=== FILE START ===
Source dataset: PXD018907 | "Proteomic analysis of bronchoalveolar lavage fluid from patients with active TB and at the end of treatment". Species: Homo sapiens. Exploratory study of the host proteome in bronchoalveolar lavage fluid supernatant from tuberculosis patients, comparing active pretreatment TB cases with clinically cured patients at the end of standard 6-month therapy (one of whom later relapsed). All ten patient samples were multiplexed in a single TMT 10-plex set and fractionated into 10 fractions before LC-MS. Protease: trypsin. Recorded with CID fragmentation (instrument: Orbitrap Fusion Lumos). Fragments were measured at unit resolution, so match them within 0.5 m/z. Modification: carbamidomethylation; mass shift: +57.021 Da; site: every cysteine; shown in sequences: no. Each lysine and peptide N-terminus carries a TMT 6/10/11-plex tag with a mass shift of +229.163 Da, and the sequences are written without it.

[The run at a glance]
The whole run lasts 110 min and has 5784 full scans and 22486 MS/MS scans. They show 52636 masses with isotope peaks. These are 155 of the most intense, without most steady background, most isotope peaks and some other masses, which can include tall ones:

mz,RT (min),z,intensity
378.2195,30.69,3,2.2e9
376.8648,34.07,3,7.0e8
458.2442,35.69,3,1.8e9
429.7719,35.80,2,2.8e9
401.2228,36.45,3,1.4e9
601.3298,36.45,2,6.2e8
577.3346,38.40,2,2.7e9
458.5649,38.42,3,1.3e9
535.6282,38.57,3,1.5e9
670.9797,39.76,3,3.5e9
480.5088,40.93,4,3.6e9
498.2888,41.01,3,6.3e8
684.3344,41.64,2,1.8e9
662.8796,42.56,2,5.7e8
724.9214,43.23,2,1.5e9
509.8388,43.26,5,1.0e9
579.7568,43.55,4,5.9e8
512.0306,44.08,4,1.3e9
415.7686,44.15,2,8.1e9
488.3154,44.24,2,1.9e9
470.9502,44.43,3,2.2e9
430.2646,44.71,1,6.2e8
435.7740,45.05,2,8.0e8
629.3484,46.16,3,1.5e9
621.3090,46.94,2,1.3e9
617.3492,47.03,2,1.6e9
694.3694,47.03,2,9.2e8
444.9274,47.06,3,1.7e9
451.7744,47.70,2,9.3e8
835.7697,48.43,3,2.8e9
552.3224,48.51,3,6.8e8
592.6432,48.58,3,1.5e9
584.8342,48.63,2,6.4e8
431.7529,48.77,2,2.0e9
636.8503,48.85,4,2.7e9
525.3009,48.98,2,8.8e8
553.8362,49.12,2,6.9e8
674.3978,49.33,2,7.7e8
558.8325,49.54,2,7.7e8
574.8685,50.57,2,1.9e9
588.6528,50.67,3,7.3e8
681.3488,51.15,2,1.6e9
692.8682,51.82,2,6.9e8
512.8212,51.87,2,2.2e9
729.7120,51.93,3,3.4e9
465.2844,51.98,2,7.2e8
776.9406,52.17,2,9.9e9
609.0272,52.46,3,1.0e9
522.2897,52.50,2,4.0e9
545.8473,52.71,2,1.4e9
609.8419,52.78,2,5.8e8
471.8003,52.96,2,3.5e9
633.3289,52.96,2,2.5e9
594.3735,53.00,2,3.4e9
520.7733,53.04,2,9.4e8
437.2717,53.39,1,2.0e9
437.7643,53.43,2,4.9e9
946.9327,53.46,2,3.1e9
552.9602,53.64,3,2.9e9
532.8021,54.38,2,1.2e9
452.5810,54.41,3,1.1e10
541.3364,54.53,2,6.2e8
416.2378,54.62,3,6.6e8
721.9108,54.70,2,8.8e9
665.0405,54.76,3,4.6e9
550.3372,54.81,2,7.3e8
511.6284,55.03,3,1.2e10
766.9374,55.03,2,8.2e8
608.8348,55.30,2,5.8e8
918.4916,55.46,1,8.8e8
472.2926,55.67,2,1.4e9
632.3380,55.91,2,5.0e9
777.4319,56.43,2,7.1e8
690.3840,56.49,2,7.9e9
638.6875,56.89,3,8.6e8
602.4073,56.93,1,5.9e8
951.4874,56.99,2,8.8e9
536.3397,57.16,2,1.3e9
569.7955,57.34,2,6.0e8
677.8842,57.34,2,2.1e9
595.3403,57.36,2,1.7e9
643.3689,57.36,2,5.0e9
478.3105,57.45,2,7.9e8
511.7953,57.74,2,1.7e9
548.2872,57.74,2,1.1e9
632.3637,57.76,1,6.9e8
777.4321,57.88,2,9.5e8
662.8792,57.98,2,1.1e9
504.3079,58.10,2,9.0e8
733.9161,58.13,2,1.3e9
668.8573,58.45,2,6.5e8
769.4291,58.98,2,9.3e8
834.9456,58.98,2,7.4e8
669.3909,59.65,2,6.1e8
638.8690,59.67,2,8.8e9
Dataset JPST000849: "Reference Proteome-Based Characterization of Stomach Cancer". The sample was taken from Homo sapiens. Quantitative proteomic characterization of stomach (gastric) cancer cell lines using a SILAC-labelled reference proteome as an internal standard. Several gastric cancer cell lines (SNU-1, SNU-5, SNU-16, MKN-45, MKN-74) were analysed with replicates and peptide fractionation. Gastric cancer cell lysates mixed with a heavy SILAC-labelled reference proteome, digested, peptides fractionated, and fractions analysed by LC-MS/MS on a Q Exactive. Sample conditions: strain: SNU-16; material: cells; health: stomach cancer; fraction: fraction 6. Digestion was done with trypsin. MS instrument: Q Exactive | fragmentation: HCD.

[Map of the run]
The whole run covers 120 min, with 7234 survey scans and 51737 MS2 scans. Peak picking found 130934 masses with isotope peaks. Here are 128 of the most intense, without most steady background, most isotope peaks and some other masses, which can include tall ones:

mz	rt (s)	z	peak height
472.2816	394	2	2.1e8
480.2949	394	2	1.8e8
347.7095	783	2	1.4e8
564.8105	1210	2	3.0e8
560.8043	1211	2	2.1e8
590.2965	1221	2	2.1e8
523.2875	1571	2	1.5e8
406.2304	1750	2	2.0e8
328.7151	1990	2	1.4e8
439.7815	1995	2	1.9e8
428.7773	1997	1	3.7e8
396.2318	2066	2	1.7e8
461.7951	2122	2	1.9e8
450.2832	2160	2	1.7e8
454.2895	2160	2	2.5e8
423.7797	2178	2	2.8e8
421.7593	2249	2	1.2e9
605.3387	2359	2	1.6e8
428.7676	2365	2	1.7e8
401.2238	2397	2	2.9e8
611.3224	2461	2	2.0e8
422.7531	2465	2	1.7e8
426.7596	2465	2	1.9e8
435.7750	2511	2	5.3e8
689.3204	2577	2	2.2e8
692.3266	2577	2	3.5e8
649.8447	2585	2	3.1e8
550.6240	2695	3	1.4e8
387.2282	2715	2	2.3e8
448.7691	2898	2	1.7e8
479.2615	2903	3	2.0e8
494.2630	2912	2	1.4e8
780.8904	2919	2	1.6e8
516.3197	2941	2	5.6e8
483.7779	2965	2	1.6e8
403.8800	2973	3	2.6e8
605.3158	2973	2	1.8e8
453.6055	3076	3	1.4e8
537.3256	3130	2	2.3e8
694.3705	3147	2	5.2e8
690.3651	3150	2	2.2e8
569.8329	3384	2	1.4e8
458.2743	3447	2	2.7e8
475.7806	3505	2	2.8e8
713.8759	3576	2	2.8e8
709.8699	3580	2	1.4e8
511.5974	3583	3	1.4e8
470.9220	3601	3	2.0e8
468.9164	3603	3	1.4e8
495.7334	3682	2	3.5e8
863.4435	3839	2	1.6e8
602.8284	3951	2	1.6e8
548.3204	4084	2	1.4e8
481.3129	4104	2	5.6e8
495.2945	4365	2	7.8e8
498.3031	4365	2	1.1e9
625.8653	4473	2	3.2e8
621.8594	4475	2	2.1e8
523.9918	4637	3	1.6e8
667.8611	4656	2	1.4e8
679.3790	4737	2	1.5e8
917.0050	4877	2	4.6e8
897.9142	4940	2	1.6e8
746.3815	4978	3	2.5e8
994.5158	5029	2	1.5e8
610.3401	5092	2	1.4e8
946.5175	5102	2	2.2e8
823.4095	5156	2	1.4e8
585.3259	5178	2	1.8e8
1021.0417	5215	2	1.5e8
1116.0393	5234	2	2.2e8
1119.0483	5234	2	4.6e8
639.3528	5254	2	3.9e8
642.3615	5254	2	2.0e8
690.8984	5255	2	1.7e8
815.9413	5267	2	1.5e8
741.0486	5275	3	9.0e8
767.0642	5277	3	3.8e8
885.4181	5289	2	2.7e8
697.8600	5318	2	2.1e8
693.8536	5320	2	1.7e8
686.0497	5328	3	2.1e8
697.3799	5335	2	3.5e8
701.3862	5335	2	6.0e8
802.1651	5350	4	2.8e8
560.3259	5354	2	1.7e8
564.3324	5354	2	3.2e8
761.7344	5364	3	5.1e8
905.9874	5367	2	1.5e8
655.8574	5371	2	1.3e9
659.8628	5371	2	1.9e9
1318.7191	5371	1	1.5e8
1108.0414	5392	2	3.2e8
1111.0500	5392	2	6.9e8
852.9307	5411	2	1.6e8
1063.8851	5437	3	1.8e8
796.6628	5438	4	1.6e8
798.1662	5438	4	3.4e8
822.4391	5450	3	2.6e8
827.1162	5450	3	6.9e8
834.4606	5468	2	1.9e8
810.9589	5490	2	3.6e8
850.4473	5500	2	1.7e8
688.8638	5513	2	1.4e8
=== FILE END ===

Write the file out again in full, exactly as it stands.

Source dataset: PXD018907 | "Proteomic analysis of bronchoalveolar lavage fluid from patients with active TB and at the end of treatment". Species: Homo sapiens. Exploratory study of the host proteome in bronchoalveolar lavage fluid supernatant from tuberculosis patients, comparing active pretreatment TB cases with clinically cured patients at the end of standard 6-month therapy (one of whom later relapsed). All ten patient samples were multiplexed in a single TMT 10-plex set and fractionated into 10 fractions before LC-MS. Protease: trypsin. Recorded with CID fragmentation (instrument: Orbitrap Fusion Lumos). Fragments were measured at unit resolution, so match them within 0.5 m/z. Modification: carbamidomethylation; mass shift: +57.021 Da; site: every cysteine; shown in sequences: no. Each lysine and peptide N-terminus carries a TMT 6/10/11-plex tag with a mass shift of +229.163 Da, and the sequences are written without it.

[The run at a glance]
The whole run lasts 110 min and has 5784 full scans and 22486 MS/MS scans. They show 52636 masses with isotope peaks. These are 155 of the most intense, without most steady background, most isotope peaks and some other masses, which can include tall ones:

mz,RT (min),z,intensity
378.2195,30.69,3,2.2e9
376.8648,34.07,3,7.0e8
458.2442,35.69,3,1.8e9
429.7719,35.80,2,2.8e9
401.2228,36.45,3,1.4e9
601.3298,36.45,2,6.2e8
577.3346,38.40,2,2.7e9
458.5649,38.42,3,1.3e9
535.6282,38.57,3,1.5e9
670.9797,39.76,3,3.5e9
480.5088,40.93,4,3.6e9
498.2888,41.01,3,6.3e8
684.3344,41.64,2,1.8e9
662.8796,42.56,2,5.7e8
724.9214,43.23,2,1.5e9
509.8388,43.26,5,1.0e9
579.7568,43.55,4,5.9e8
512.0306,44.08,4,1.3e9
415.7686,44.15,2,8.1e9
488.3154,44.24,2,1.9e9
470.9502,44.43,3,2.2e9
430.2646,44.71,1,6.2e8
435.7740,45.05,2,8.0e8
629.3484,46.16,3,1.5e9
621.3090,46.94,2,1.3e9
617.3492,47.03,2,1.6e9
694.3694,47.03,2,9.2e8
444.9274,47.06,3,1.7e9
451.7744,47.70,2,9.3e8
835.7697,48.43,3,2.8e9
552.3224,48.51,3,6.8e8
592.6432,48.58,3,1.5e9
584.8342,48.63,2,6.4e8
431.7529,48.77,2,2.0e9
636.8503,48.85,4,2.7e9
525.3009,48.98,2,8.8e8
553.8362,49.12,2,6.9e8
674.3978,49.33,2,7.7e8
558.8325,49.54,2,7.7e8
574.8685,50.57,2,1.9e9
588.6528,50.67,3,7.3e8
681.3488,51.15,2,1.6e9
692.8682,51.82,2,6.9e8
512.8212,51.87,2,2.2e9
729.7120,51.93,3,3.4e9
465.2844,51.98,2,7.2e8
776.9406,52.17,2,9.9e9
609.0272,52.46,3,1.0e9
522.2897,52.50,2,4.0e9
545.8473,52.71,2,1.4e9
609.8419,52.78,2,5.8e8
471.8003,52.96,2,3.5e9
633.3289,52.96,2,2.5e9
594.3735,53.00,2,3.4e9
520.7733,53.04,2,9.4e8
437.2717,53.39,1,2.0e9
437.7643,53.43,2,4.9e9
946.9327,53.46,2,3.1e9
552.9602,53.64,3,2.9e9
532.8021,54.38,2,1.2e9
452.5810,54.41,3,1.1e10
541.3364,54.53,2,6.2e8
416.2378,54.62,3,6.6e8
721.9108,54.70,2,8.8e9
665.0405,54.76,3,4.6e9
550.3372,54.81,2,7.3e8
511.6284,55.03,3,1.2e10
766.9374,55.03,2,8.2e8
608.8348,55.30,2,5.8e8
918.4916,55.46,1,8.8e8
472.2926,55.67,2,1.4e9
632.3380,55.91,2,5.0e9
777.4319,56.43,2,7.1e8
690.3840,56.49,2,7.9e9
638.6875,56.89,3,8.6e8
602.4073,56.93,1,5.9e8
951.4874,56.99,2,8.8e9
536.3397,57.16,2,1.3e9
569.7955,57.34,2,6.0e8
677.8842,57.34,2,2.1e9
595.3403,57.36,2,1.7e9
643.3689,57.36,2,5.0e9
478.3105,57.45,2,7.9e8
511.7953,57.74,2,1.7e9
548.2872,57.74,2,1.1e9
632.3637,57.76,1,6.9e8
777.4321,57.88,2,9.5e8
662.8792,57.98,2,1.1e9
504.3079,58.10,2,9.0e8
733.9161,58.13,2,1.3e9
668.8573,58.45,2,6.5e8
769.4291,58.98,2,9.3e8
834.9456,58.98,2,7.4e8
669.3909,59.65,2,6.1e8
638.8690,59.67,2,8.8e9
Dataset JPST000849: "Reference Proteome-Based Characterization of Stomach Cancer". The sample was taken from Homo sapiens. Quantitative proteomic characterization of stomach (gastric) cancer cell lines using a SILAC-labelled reference proteome as an internal standard. Several gastric cancer cell lines (SNU-1, SNU-5, SNU-16, MKN-45, MKN-74) were analysed with replicates and peptide fractionation. Gastric cancer cell lysates mixed with a heavy SILAC-labelled reference proteome, digested, peptides fractionated, and fractions analysed by LC-MS/MS on a Q Exactive. Sample conditions: strain: SNU-16; material: cells; health: stomach cancer; fraction: fraction 6. Digestion was done with trypsin. MS instrument: Q Exactive | fragmentation: HCD.

[Map of the run]
The whole run covers 120 min, with 7234 survey scans and 51737 MS2 scans. Peak picking found 130934 masses with isotope peaks. Here are 128 of the most intense, without most steady background, most isotope peaks and some other masses, which can include tall ones:

mz	rt (s)	z	peak height
472.2816	394	2	2.1e8
480.2949	394	2	1.8e8
347.7095	783	2	1.4e8
564.8105	1210	2	3.0e8
560.8043	1211	2	2.1e8
590.2965	1221	2	2.1e8
523.2875	1571	2	1.5e8
406.2304	1750	2	2.0e8
328.7151	1990	2	1.4e8
439.7815	1995	2	1.9e8
428.7773	1997	1	3.7e8
396.2318	2066	2	1.7e8
461.7951	2122	2	1.9e8
450.2832	2160	2	1.7e8
454.2895	2160	2	2.5e8
423.7797	2178	2	2.8e8
421.7593	2249	2	1.2e9
605.3387	2359	2	1.6e8
428.7676	2365	2	1.7e8
401.2238	2397	2	2.9e8
611.3224	2461	2	2.0e8
422.7531	2465	2	1.7e8
426.7596	2465	2	1.9e8
435.7750	2511	2	5.3e8
689.3204	2577	2	2.2e8
692.3266	2577	2	3.5e8
649.8447	2585	2	3.1e8
550.6240	2695	3	1.4e8
387.2282	2715	2	2.3e8
448.7691	2898	2	1.7e8
479.2615	2903	3	2.0e8
494.2630	2912	2	1.4e8
780.8904	2919	2	1.6e8
516.3197	2941	2	5.6e8
483.7779	2965	2	1.6e8
403.8800	2973	3	2.6e8
605.3158	2973	2	1.8e8
453.6055	3076	3	1.4e8
537.3256	3130	2	2.3e8
694.3705	3147	2	5.2e8
690.3651	3150	2	2.2e8
569.8329	3384	2	1.4e8
458.2743	3447	2	2.7e8
475.7806	3505	2	2.8e8
713.8759	3576	2	2.8e8
709.8699	3580	2	1.4e8
511.5974	3583	3	1.4e8
470.9220	3601	3	2.0e8
468.9164	3603	3	1.4e8
495.7334	3682	2	3.5e8
863.4435	3839	2	1.6e8
602.8284	3951	2	1.6e8
548.3204	4084	2	1.4e8
481.3129	4104	2	5.6e8
495.2945	4365	2	7.8e8
498.3031	4365	2	1.1e9
625.8653	4473	2	3.2e8
621.8594	4475	2	2.1e8
523.9918	4637	3	1.6e8
667.8611	4656	2	1.4e8
679.3790	4737	2	1.5e8
917.0050	4877	2	4.6e8
897.9142	4940	2	1.6e8
746.3815	4978	3	2.5e8
994.5158	5029	2	1.5e8
610.3401	5092	2	1.4e8
946.5175	5102	2	2.2e8
823.4095	5156	2	1.4e8
585.3259	5178	2	1.8e8
1021.0417	5215	2	1.5e8
1116.0393	5234	2	2.2e8
1119.0483	5234	2	4.6e8
639.3528	5254	2	3.9e8
642.3615	5254	2	2.0e8
690.8984	5255	2	1.7e8
815.9413	5267	2	1.5e8
741.0486	5275	3	9.0e8
767.0642	5277	3	3.8e8
885.4181	5289	2	2.7e8
697.8600	5318	2	2.1e8
693.8536	5320	2	1.7e8
686.0497	5328	3	2.1e8
697.3799	5335	2	3.5e8
701.3862	5335	2	6.0e8
802.1651	5350	4	2.8e8
560.3259	5354	2	1.7e8
564.3324	5354	2	3.2e8
761.7344	5364	3	5.1e8
905.9874	5367	2	1.5e8
655.8574	5371	2	1.3e9
659.8628	5371	2	1.9e9
1318.7191	5371	1	1.5e8
1108.0414	5392	2	3.2e8
1111.0500	5392	2	6.9e8
852.9307	5411	2	1.6e8
1063.8851	5437	3	1.8e8
796.6628	5438	4	1.6e8
798.1662	5438	4	3.4e8
822.4391	5450	3	2.6e8
827.1162	5450	3	6.9e8
834.4606	5468	2	1.9e8
810.9589	5490	2	3.6e8
850.4473	5500	2	1.7e8
688.8638	5513	2	1.4e8